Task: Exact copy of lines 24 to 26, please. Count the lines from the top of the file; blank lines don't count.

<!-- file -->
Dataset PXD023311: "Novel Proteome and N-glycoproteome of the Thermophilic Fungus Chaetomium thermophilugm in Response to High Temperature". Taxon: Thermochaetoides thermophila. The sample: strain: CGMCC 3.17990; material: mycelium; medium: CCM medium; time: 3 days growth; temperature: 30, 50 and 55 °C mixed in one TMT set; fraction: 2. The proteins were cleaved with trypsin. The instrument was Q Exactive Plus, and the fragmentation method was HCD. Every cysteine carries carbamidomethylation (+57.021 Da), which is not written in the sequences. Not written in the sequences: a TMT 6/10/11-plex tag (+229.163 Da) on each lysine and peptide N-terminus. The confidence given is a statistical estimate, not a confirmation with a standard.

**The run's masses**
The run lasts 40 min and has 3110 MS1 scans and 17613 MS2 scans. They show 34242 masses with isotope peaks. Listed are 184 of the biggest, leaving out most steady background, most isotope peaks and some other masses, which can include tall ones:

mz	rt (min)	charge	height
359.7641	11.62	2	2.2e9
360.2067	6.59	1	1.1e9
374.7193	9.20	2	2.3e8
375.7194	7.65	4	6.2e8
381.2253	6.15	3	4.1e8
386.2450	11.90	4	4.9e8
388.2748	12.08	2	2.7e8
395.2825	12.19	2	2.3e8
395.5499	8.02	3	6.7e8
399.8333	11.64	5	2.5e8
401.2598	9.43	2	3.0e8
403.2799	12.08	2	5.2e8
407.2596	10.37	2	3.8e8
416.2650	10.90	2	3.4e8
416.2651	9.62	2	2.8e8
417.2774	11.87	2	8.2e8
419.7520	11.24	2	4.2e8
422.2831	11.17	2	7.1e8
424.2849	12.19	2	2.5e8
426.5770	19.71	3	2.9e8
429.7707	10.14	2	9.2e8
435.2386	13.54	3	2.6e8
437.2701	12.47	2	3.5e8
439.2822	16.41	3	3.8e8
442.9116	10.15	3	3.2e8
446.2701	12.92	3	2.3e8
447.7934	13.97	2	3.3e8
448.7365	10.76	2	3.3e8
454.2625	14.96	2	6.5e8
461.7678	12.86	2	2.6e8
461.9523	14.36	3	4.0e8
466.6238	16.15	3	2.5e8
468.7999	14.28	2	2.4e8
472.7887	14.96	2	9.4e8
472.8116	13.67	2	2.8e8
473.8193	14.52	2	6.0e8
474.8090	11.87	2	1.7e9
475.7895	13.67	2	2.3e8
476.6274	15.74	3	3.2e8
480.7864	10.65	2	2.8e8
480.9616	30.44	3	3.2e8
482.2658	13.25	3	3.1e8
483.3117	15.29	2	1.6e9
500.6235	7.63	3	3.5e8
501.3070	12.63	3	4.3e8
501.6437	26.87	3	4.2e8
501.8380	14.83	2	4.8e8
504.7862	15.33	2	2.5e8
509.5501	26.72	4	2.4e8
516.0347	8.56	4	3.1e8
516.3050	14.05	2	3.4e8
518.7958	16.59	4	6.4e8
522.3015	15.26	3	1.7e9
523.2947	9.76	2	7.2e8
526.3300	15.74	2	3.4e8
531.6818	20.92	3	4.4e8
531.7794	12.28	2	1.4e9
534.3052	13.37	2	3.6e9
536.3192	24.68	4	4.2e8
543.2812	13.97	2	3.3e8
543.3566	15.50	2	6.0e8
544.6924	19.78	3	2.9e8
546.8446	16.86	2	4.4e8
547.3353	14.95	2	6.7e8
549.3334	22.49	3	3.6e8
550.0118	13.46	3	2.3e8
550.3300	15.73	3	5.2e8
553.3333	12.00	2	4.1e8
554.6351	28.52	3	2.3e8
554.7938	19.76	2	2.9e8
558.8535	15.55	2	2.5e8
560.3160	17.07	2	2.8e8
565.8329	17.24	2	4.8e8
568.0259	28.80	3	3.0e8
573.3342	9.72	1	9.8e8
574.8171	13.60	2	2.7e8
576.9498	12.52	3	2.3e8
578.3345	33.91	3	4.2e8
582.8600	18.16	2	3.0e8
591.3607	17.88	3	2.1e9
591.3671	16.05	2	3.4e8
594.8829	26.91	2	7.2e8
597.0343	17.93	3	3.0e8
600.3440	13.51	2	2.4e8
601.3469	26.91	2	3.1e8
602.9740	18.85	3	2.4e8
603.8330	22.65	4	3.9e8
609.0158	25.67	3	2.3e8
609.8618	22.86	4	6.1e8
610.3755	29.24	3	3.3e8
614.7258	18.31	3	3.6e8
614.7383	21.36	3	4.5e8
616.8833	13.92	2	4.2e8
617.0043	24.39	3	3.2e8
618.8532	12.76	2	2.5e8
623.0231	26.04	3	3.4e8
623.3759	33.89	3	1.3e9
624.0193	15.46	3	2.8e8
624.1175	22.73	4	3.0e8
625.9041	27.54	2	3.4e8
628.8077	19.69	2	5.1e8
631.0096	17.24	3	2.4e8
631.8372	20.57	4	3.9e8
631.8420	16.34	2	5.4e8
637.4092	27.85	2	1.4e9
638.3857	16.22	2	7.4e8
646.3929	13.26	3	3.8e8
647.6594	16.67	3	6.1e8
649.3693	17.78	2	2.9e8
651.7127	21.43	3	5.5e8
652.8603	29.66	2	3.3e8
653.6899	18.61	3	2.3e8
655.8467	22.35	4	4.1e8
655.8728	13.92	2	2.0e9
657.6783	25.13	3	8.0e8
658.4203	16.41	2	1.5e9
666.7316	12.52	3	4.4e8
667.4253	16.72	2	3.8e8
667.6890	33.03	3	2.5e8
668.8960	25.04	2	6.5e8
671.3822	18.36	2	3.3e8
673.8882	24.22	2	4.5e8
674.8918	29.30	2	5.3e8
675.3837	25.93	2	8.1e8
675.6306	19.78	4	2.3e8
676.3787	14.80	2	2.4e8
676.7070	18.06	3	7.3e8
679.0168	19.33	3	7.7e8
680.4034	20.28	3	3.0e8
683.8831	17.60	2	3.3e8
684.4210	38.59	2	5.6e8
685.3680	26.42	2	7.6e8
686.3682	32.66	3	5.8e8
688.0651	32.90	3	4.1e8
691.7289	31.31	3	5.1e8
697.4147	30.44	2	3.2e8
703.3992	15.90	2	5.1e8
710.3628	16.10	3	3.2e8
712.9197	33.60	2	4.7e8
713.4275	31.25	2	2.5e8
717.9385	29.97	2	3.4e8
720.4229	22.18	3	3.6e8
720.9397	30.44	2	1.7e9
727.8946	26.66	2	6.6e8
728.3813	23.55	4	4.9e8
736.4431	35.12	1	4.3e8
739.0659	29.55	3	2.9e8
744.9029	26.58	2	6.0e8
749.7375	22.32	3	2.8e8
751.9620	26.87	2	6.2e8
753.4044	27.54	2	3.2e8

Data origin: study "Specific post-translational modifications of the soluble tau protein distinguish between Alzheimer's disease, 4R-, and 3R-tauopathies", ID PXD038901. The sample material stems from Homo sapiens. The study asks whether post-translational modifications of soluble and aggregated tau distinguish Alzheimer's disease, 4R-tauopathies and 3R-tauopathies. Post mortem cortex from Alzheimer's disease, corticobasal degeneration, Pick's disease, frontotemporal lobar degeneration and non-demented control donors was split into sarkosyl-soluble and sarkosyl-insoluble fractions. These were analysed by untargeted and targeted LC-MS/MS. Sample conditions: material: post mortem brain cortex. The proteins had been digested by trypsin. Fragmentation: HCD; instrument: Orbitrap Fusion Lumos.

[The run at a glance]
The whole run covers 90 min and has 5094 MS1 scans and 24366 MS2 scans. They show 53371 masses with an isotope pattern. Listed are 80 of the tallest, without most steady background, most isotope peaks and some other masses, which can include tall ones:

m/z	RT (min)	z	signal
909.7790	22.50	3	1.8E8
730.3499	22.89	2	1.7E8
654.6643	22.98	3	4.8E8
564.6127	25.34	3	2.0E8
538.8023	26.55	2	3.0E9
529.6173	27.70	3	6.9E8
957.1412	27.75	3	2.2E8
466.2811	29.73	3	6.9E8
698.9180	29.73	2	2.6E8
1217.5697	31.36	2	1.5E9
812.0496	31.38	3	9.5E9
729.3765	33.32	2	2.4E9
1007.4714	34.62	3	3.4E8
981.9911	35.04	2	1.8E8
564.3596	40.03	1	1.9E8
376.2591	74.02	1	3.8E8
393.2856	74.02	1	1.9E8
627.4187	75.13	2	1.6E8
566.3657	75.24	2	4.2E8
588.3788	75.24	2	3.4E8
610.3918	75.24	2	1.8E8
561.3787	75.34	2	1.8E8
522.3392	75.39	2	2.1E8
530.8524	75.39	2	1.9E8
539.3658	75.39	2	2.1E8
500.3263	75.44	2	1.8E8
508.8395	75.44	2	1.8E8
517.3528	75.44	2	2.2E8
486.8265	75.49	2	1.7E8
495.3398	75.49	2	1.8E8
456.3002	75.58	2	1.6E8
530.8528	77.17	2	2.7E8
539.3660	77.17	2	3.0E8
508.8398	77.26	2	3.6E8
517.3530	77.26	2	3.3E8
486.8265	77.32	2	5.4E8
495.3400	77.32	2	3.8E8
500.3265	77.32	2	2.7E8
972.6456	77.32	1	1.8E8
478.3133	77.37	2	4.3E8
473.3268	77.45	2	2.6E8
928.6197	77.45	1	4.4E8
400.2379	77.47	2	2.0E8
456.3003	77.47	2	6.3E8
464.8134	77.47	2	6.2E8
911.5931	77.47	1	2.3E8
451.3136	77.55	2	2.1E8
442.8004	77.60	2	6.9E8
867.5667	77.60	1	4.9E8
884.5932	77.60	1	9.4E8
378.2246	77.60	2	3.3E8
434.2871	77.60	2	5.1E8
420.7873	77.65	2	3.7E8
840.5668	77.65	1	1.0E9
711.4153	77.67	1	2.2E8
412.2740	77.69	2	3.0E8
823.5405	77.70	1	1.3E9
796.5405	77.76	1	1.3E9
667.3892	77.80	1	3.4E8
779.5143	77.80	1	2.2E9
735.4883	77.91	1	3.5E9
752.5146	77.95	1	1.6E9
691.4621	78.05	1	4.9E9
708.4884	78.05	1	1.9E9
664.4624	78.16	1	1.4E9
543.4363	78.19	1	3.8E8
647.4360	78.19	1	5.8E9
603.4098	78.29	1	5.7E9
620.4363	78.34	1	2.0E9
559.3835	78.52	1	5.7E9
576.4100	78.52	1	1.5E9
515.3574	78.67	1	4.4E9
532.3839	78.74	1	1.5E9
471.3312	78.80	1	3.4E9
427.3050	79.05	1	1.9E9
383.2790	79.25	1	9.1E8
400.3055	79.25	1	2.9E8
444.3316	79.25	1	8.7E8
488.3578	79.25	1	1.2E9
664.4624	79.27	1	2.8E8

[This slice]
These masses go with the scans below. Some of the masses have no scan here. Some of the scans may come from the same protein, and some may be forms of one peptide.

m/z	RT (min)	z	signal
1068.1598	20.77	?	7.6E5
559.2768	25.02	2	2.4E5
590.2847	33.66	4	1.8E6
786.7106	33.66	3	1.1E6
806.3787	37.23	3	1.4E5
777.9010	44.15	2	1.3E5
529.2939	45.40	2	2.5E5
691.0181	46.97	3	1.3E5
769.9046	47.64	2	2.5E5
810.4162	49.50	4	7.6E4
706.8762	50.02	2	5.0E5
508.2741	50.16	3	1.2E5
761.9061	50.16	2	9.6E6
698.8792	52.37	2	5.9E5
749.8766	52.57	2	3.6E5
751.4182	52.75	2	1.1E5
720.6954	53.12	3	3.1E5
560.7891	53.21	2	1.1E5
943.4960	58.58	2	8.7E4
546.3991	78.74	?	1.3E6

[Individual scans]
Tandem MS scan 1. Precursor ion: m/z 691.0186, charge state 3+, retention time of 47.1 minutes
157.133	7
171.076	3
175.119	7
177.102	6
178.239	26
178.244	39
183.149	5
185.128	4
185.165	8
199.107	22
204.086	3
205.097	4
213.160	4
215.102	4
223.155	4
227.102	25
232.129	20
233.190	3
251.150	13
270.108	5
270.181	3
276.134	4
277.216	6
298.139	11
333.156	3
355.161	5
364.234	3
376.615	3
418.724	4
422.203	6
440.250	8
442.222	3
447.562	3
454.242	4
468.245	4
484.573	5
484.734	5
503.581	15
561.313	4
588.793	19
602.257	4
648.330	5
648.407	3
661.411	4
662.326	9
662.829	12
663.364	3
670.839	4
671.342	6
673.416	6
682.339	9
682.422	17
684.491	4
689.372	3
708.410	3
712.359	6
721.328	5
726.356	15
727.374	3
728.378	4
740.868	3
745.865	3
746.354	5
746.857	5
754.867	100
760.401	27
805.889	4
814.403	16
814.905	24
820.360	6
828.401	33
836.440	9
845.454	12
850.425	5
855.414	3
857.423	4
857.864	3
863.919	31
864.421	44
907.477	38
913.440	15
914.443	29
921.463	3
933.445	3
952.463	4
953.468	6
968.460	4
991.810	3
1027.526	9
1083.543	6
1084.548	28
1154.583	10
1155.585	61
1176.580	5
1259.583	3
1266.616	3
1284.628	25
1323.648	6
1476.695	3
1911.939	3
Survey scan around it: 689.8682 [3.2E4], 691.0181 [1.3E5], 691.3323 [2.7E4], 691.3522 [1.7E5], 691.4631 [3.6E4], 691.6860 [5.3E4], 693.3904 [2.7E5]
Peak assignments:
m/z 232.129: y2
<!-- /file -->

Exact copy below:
426.5770	19.71	3	2.9e8
429.7707	10.14	2	9.2e8
435.2386	13.54	3	2.6e8